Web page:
Imagethief has been watching with come concern the Beijing city government’s drive tocrack down on “stray dogs”. In the expansive interpretation of the authorities this means any unlicensed dog, any dog that contravenes the city’s 35cm height limit, or any dog that has the misfortune to be dog >n+1 in the household, where n is any other dog that the owners like better.
Mind you, this has zero personal implications for me. Being as I live in a two-bedroom apartment on the 17th floor and not, for instance, a ranch house on two wooded acres, I keep cats. It’s not that I don’t like dogs, it’s just that I’m not Parisian or Chinese and thus not compelled to keep an enormous dog in a tiny apartment that barely has room for me, Mrs. Imagethief, two ungrateful cats and some houseplants. Not only is space at a premium, but we also like to travel. The good thing about cats is they are similar to houseplants in many ways. They have about the same intelligence –although they barf more– and if well fed and watered they can be left on their own for a few days. If the cleaner drops by every now and then to make sure they are still fed and watered and no dried cat barf is bonding permanently with the carpet fibers, then all is good. If I could freeze-dry a dog temporarily while traveling, say in one of those 2001: A Space Odyssey-style tinsel-lined refrigerators, I might reconsider dog ownership in Beijing. But, you know, there’s always a chance the computer could turn evil and the dog might never wake up, in which case you’d have to dispose of an enormous, freeze-dried dog carcass. Although in a city where dog meat commands a premium, this might not be as hard as it sounds.
The challenges or apartment dog ownership don’t seem to be stopping my neighbors, however, despite a lack of dog freeze-drying apparatus. Although they appear to be normal, law-abiding citizens, it turns out that a vast number of them are apparently trafficking in contraband dogs. How else to explain the profusion of manifestly illegal golden retrievers and the one rottweiler (yes, rottweiler) that are often being exercised in the courtyard. If there was a reward, I’d turn the lot of them in and pocket the cash.
What has changed noticeably in the couple of weeks since the “strike hard at stray dogs” campaign began is that my neighbors have become much more furtive about walking the larger dogs. Whereas before you could pretty much count on a gamboling retriever or two (retrievers love to gambol) on any weekend afternoon, people are now hustling their dogs out under cover of darkness and walking them in discreet loops near the walls where they are less visible. This is a particular challenge for my rottweiler-owning neighbors. It turns out that a rottweiler is a hard animal to smuggle, especially if it is hyperactively sociable and prone to mob anyone who gives it a glance. Might as well throw a saddle blanket over it and claim to be walking your pony. Your hell-pony with especially large, sharp teeth, that is.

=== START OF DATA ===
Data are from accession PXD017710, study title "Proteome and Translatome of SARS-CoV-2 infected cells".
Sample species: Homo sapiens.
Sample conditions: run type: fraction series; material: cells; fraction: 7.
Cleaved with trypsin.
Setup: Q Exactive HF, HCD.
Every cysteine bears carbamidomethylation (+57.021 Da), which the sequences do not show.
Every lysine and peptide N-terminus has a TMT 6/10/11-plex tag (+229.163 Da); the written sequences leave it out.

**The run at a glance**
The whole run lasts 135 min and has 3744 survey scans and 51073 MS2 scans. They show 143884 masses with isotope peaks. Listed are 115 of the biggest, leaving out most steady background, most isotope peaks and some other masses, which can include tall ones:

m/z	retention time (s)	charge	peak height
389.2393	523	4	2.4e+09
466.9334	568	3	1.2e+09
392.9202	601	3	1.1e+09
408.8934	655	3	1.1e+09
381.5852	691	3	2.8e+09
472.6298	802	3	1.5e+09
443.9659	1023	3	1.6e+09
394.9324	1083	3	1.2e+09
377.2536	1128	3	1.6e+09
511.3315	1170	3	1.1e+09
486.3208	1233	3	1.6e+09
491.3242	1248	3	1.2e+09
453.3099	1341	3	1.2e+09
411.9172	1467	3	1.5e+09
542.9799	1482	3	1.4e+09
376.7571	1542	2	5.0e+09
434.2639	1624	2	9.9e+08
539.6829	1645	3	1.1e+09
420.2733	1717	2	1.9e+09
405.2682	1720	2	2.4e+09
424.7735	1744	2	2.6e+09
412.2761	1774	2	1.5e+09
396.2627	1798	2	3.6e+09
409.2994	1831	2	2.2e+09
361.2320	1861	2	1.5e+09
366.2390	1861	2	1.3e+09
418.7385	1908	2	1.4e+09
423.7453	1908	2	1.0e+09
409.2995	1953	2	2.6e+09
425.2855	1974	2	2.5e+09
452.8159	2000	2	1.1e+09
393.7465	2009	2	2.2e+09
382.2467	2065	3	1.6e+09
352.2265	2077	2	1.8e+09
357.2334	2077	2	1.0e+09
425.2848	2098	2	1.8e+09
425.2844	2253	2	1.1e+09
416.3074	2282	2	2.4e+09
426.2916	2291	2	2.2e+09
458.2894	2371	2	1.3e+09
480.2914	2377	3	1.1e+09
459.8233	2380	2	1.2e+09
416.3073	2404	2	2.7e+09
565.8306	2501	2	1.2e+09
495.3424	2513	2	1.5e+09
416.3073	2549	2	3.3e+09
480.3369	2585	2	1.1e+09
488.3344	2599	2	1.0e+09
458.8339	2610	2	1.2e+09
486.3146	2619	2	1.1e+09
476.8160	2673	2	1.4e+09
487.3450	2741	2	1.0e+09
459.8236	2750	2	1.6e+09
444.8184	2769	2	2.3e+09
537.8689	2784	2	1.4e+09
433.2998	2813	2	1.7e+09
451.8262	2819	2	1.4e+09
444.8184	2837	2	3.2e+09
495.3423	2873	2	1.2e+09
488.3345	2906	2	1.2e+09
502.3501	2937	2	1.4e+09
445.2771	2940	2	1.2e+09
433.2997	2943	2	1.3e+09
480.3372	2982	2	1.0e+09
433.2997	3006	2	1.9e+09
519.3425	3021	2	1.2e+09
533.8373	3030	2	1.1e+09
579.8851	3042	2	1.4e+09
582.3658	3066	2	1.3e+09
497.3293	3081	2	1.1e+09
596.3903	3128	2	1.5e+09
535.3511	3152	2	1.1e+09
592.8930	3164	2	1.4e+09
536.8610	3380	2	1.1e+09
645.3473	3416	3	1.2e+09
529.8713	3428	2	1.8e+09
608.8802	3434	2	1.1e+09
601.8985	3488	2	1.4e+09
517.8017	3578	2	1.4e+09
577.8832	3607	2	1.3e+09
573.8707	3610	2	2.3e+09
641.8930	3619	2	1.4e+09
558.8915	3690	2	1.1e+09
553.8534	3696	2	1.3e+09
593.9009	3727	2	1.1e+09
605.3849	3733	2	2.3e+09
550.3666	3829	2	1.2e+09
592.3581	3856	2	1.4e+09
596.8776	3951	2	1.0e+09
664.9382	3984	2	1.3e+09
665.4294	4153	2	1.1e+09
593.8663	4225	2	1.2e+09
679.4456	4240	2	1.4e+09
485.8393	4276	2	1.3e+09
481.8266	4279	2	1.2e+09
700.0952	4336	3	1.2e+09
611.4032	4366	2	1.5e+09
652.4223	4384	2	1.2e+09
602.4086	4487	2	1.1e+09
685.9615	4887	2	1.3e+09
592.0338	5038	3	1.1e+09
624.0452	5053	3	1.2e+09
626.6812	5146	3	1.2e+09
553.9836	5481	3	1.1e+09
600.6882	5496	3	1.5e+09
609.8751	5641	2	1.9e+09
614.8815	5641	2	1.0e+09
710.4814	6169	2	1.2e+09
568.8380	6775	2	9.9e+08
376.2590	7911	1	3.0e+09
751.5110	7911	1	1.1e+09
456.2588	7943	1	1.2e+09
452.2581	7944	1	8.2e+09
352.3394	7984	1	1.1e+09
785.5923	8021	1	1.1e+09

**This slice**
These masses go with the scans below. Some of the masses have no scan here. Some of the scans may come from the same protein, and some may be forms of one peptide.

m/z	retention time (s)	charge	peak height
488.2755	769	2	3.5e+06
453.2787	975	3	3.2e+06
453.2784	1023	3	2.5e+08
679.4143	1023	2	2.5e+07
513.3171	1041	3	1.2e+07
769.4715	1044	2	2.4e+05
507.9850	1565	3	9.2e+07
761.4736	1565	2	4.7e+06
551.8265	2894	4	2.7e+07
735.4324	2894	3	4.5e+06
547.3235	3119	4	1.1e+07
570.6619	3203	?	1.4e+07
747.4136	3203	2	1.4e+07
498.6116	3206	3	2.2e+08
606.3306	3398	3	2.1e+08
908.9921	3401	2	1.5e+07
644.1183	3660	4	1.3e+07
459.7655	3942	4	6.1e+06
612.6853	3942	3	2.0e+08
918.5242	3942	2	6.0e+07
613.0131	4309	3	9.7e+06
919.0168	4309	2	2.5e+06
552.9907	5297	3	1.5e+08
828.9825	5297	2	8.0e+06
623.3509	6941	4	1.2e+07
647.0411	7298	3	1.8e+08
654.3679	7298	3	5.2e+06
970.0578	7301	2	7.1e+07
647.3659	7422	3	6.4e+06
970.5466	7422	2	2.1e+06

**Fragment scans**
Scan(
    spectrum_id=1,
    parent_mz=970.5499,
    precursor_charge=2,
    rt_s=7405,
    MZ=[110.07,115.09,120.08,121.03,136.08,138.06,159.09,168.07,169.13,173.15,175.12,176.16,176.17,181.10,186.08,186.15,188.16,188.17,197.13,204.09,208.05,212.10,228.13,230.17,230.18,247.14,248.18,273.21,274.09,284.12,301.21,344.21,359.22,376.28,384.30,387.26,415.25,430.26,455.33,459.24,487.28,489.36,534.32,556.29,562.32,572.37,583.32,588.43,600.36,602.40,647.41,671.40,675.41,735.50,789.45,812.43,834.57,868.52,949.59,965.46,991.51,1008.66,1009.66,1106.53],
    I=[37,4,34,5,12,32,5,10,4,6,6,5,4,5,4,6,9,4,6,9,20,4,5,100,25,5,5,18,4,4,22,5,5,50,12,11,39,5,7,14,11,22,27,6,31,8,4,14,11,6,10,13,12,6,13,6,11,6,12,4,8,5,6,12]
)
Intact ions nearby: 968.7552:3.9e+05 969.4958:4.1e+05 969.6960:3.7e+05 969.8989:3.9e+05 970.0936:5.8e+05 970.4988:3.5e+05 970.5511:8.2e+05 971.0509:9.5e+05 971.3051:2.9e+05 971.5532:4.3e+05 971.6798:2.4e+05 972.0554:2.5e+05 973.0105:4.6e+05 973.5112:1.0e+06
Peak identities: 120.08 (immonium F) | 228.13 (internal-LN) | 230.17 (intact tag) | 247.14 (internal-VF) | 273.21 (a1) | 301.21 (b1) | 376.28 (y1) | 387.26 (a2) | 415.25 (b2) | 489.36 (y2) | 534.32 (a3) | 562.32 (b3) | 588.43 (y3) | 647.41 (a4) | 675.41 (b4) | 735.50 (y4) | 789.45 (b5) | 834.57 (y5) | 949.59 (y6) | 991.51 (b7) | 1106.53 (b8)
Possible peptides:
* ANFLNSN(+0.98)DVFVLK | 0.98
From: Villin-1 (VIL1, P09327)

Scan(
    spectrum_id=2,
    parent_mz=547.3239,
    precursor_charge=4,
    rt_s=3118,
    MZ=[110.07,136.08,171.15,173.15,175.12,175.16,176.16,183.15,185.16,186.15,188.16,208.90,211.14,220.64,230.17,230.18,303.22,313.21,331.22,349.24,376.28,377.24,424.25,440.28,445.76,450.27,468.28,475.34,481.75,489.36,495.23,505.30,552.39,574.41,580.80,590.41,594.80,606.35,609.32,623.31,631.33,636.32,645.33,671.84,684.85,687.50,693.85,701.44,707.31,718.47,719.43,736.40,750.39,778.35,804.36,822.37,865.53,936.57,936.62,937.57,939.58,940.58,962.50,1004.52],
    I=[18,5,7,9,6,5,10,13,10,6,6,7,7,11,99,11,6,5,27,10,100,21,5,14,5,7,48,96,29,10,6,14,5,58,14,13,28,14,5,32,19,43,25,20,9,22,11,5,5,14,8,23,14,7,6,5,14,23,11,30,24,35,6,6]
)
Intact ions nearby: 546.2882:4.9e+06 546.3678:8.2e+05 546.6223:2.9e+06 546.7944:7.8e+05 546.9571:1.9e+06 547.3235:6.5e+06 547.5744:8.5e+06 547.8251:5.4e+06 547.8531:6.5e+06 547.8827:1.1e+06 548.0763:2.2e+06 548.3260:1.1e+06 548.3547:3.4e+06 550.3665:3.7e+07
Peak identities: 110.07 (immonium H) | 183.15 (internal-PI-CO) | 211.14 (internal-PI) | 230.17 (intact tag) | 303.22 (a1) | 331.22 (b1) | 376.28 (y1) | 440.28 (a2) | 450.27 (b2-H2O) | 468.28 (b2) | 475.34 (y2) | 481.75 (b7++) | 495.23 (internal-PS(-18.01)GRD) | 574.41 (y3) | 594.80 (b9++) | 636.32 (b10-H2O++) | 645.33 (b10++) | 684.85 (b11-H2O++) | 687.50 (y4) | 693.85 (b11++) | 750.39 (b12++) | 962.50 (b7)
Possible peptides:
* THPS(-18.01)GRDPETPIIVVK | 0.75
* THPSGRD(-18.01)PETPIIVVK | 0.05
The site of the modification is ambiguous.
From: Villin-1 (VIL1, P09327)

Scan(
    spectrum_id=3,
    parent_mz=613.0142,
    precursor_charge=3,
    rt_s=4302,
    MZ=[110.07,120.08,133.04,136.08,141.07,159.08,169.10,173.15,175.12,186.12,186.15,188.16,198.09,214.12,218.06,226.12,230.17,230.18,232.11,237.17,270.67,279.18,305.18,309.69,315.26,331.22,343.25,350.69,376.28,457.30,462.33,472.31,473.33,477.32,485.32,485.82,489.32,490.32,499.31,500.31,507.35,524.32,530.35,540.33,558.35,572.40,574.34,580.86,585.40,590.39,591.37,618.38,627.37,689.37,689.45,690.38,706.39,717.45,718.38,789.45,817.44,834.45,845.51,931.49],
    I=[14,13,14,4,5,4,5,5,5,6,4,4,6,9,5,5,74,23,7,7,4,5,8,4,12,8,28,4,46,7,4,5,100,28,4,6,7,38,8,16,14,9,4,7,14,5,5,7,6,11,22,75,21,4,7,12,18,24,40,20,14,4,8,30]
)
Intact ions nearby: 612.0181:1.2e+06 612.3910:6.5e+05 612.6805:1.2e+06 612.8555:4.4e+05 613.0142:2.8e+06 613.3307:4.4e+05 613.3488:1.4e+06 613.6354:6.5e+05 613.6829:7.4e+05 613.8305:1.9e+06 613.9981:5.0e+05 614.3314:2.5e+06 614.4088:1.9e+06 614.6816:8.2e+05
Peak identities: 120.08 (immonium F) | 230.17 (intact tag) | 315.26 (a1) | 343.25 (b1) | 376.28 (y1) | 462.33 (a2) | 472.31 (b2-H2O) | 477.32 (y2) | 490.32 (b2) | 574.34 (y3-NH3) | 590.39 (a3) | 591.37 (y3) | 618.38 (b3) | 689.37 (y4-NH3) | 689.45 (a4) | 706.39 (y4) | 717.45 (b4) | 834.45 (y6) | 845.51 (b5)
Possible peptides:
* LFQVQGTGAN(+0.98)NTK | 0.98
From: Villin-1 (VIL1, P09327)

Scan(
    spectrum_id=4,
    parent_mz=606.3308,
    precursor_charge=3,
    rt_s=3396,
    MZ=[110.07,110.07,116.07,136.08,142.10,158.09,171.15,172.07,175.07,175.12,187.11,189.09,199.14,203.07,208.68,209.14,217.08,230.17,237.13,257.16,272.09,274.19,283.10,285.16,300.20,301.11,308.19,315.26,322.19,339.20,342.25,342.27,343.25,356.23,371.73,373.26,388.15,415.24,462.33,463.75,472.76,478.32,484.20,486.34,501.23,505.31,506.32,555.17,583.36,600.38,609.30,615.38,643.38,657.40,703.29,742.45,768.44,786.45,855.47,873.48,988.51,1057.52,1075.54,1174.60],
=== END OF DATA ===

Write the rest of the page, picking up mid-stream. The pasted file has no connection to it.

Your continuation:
Truthfully, I think the dog campaign is misdirected. I can understand the licensing requirement, and even a drive to limit households to one dog. True, it cuts against the libertarian grain but, um, this is China. But I think the size thing is not on. After all, if a citizen wants to keep an inappropriately large wolf-beast in his miniscule shoebox of an apartment, that’s his problem. Well, and the dog’s, I guess. I don’t hear of many dog attacks in Beijing, and people don’t seem to be dropping dead of rabies in the city limits. I am far more likely to put a shoe in human feces deposited by one of the zillions ofkaidangku-wearing babies than I am in dog-shit. (Saw one child busy leaving a load on Tian’anmen Square during the National Day flag lowering ceremony. Surely crapping in the sight-line of the Great Helmsman has to break some kind of taboo. But the cops were too busy hustling away black-market ice-cream sellers to care.)
Anyway, I think the whole dog campaign is misdirected. From a quality-of-life perspective Beijing would be a much more pleasant city if the authorities made 35cm the minimumheight requirement for dogs. Think of the many benefits: People would think twice before keeping more than one dog. Sure you can put a dozen chow-chows in a siheyuan, but try putting a dozen Rhodesian ridge-backs in and see how long the furniture stays in one piece. Also, large dogs often have a more pleasant temperament I find. At the end of a long day, as I stagger home after 12 hours in the PR salt mines, the last thing I need is Fufu the Pekingese following me through the courtyard going yapyapyapyapyapyapyap! Listen: I am an avowed animal lover. I dote on my idiotic cats and to this day I am awash with guilt for every mean-spirited thing I did to any animal, no matter how lowly, as a misguided youth. (Well, except for the Flintstones-sized Roachasauruses we used to get in my house in Singapore. I’d kill them all if I could.) But more than once I have been sorely tempted to draw back my right foot and go for distance and hang time, like Hall of Fame punter Ray Guy. Plus, the nice thing about large dogs is that if the apocalypse comes they can be trained to guard or hunt, or provide meat for days. Imagine the whole family fighting over a Chihuahua haunch. Embarrassing.
But my influence over municipal policy is, alas, limited. Therefore it looks like all my neighbors will be walking their dogs under cover of night for some time to come. If I were them I might try draping the animals in camouflage nets to break up their outlines. Not only will that make them harder to spot, but any city management flunky who sees an enormous, shapeless, drooling green blob charging toward him will probably hightail it out of dodge and never come back.